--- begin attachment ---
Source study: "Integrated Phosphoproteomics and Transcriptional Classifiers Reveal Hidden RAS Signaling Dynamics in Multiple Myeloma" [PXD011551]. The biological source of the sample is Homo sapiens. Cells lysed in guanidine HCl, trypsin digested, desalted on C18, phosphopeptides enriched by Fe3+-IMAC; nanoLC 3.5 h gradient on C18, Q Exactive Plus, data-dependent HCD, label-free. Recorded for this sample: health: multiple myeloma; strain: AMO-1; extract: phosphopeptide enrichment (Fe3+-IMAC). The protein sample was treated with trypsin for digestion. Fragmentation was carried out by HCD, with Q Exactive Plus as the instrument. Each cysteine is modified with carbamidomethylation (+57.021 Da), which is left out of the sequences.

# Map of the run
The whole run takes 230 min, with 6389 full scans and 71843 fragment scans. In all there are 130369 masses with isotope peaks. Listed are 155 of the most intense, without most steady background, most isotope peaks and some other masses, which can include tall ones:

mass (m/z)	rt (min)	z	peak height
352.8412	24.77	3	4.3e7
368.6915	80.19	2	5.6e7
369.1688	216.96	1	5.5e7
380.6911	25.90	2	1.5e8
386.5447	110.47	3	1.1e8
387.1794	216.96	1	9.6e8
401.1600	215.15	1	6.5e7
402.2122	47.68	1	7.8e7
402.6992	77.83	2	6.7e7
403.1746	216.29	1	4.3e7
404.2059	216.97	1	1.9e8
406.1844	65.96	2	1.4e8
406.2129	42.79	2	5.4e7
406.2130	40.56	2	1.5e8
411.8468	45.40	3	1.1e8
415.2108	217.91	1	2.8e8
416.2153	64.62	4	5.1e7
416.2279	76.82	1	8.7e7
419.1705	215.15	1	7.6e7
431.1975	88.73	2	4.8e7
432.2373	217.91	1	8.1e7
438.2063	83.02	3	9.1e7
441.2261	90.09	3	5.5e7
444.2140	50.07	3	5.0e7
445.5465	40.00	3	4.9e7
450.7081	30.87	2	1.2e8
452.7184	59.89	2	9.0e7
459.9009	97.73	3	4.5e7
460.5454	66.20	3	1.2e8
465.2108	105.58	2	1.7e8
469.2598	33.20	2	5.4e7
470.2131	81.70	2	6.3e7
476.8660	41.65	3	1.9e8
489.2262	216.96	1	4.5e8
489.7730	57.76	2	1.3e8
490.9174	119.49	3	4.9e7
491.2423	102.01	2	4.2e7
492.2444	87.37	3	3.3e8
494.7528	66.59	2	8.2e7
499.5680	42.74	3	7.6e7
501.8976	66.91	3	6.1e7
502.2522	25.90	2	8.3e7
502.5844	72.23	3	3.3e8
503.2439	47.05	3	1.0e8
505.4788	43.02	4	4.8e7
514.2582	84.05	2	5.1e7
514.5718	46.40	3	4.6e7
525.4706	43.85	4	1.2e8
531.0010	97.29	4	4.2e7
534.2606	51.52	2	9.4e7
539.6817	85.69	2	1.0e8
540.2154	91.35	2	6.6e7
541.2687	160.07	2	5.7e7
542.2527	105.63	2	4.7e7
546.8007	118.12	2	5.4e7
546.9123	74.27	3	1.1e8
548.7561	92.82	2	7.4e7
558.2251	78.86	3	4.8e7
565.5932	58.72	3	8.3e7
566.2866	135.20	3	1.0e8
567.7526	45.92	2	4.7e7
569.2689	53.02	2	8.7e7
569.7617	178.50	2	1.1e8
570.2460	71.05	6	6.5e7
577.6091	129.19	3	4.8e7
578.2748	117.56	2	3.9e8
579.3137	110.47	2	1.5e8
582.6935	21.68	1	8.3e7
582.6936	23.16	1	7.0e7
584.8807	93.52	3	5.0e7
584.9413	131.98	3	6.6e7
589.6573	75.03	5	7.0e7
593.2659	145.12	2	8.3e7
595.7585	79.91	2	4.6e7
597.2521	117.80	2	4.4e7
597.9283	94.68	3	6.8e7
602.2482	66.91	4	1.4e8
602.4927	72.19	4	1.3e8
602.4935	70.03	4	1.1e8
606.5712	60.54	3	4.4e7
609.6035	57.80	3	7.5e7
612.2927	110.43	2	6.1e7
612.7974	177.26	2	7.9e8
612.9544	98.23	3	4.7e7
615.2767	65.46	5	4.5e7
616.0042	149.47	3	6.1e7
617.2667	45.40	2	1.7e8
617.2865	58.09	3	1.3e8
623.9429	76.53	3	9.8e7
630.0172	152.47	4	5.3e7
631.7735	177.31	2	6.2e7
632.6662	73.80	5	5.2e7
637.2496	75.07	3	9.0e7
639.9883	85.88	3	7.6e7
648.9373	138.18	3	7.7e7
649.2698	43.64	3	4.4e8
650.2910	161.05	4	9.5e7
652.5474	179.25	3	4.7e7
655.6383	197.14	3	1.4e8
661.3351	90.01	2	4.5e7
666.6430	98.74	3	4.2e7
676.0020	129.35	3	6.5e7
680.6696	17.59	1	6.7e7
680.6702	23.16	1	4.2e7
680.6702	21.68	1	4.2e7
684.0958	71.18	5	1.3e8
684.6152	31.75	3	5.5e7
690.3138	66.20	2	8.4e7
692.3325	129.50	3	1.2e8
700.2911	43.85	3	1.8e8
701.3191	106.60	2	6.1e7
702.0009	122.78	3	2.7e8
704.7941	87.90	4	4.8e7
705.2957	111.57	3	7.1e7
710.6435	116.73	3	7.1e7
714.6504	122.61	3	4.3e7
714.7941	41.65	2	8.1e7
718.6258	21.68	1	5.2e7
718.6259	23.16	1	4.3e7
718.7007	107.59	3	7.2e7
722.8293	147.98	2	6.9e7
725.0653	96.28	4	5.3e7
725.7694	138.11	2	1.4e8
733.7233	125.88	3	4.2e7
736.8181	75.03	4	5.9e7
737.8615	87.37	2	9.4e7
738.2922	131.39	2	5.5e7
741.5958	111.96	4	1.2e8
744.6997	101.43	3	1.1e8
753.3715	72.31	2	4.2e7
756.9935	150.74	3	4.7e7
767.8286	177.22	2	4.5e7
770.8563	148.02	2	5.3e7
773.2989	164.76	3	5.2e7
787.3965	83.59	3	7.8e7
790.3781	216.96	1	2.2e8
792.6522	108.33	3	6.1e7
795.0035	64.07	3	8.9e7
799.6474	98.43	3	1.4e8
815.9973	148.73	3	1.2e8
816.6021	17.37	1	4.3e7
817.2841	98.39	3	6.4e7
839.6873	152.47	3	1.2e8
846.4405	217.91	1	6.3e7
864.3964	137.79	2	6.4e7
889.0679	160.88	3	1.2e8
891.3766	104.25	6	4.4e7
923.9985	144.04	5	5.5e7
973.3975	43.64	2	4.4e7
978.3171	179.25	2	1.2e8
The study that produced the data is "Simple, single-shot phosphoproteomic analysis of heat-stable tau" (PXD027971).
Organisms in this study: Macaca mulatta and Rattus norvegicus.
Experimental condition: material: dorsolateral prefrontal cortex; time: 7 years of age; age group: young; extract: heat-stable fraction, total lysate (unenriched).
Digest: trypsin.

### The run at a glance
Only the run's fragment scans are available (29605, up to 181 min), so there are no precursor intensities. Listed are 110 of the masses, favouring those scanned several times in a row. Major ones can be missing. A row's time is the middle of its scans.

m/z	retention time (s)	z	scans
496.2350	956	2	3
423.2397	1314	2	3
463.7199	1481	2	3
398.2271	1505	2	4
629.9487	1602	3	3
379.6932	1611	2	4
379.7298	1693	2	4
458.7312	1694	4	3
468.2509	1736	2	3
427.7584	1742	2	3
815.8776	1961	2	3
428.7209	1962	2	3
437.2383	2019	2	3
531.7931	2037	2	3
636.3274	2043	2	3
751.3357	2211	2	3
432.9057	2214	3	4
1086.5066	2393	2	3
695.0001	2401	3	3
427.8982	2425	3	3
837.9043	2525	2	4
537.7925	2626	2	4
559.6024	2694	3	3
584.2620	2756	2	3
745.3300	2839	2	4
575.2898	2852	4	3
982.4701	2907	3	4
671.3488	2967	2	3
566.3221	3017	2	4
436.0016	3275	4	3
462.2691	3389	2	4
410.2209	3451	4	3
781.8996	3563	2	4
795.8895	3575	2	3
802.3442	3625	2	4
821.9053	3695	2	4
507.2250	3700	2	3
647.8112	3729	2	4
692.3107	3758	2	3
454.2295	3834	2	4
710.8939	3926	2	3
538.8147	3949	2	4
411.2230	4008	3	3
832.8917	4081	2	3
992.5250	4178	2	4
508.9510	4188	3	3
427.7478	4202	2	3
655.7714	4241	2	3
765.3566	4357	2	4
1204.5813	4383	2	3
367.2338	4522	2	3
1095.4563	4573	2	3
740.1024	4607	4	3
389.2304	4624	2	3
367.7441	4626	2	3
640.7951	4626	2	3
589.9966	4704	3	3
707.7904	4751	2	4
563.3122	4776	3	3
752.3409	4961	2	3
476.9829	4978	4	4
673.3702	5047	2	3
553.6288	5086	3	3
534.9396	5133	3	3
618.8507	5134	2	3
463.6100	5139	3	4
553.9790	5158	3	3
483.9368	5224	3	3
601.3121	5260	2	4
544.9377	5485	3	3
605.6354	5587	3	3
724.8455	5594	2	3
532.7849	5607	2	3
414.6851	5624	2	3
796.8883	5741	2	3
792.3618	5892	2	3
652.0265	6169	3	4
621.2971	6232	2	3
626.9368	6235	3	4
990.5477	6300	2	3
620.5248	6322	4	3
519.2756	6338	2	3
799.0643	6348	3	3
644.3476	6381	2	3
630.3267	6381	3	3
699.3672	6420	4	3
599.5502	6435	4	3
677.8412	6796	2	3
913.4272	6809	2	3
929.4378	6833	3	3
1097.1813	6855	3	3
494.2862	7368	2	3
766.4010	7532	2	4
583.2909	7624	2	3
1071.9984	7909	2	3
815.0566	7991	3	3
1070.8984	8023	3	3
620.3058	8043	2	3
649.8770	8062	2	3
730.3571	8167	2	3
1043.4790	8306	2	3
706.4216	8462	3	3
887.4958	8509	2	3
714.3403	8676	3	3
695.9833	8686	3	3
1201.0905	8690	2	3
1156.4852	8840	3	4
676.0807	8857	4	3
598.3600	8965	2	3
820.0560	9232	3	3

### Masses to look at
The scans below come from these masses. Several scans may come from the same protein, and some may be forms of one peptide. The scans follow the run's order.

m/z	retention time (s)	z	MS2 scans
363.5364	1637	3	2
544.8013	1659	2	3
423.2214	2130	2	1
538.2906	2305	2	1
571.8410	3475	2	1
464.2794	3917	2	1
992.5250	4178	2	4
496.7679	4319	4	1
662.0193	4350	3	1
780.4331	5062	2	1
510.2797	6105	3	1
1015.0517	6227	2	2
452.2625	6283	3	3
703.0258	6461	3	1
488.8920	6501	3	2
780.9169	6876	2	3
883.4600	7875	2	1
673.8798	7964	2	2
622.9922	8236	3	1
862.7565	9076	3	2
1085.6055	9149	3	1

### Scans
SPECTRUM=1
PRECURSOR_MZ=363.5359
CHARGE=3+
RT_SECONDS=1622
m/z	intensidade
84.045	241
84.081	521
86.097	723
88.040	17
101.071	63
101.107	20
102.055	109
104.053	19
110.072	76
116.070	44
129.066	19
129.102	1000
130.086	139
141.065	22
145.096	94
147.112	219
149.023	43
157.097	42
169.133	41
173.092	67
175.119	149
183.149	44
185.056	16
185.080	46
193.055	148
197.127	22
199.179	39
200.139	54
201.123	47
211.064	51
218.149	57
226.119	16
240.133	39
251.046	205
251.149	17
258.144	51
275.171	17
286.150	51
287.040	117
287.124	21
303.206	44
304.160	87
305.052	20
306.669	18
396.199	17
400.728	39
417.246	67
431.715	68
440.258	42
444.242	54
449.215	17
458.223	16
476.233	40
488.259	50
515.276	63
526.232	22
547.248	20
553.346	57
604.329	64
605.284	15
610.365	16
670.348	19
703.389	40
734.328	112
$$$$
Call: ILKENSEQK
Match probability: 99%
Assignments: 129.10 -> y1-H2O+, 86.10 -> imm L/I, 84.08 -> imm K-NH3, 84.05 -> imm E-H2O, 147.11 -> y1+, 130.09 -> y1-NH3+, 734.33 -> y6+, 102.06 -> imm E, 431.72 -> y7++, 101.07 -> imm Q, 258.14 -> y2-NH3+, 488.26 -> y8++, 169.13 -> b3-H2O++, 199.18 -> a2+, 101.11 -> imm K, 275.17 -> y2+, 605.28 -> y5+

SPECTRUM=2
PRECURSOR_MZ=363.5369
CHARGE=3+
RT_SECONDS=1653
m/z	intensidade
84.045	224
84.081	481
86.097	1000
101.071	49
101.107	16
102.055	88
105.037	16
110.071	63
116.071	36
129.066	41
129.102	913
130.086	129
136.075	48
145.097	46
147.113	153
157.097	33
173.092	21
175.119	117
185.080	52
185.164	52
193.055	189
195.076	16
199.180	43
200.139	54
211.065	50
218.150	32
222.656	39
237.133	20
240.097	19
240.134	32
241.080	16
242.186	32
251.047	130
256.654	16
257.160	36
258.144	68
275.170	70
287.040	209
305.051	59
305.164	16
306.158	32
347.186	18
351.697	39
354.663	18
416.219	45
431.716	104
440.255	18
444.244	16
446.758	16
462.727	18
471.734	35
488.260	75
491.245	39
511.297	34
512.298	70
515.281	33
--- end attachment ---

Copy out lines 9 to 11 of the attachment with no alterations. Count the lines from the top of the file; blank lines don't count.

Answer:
386.5447	110.47	3	1.1e8
387.1794	216.96	1	9.6e8
401.1600	215.15	1	6.5e7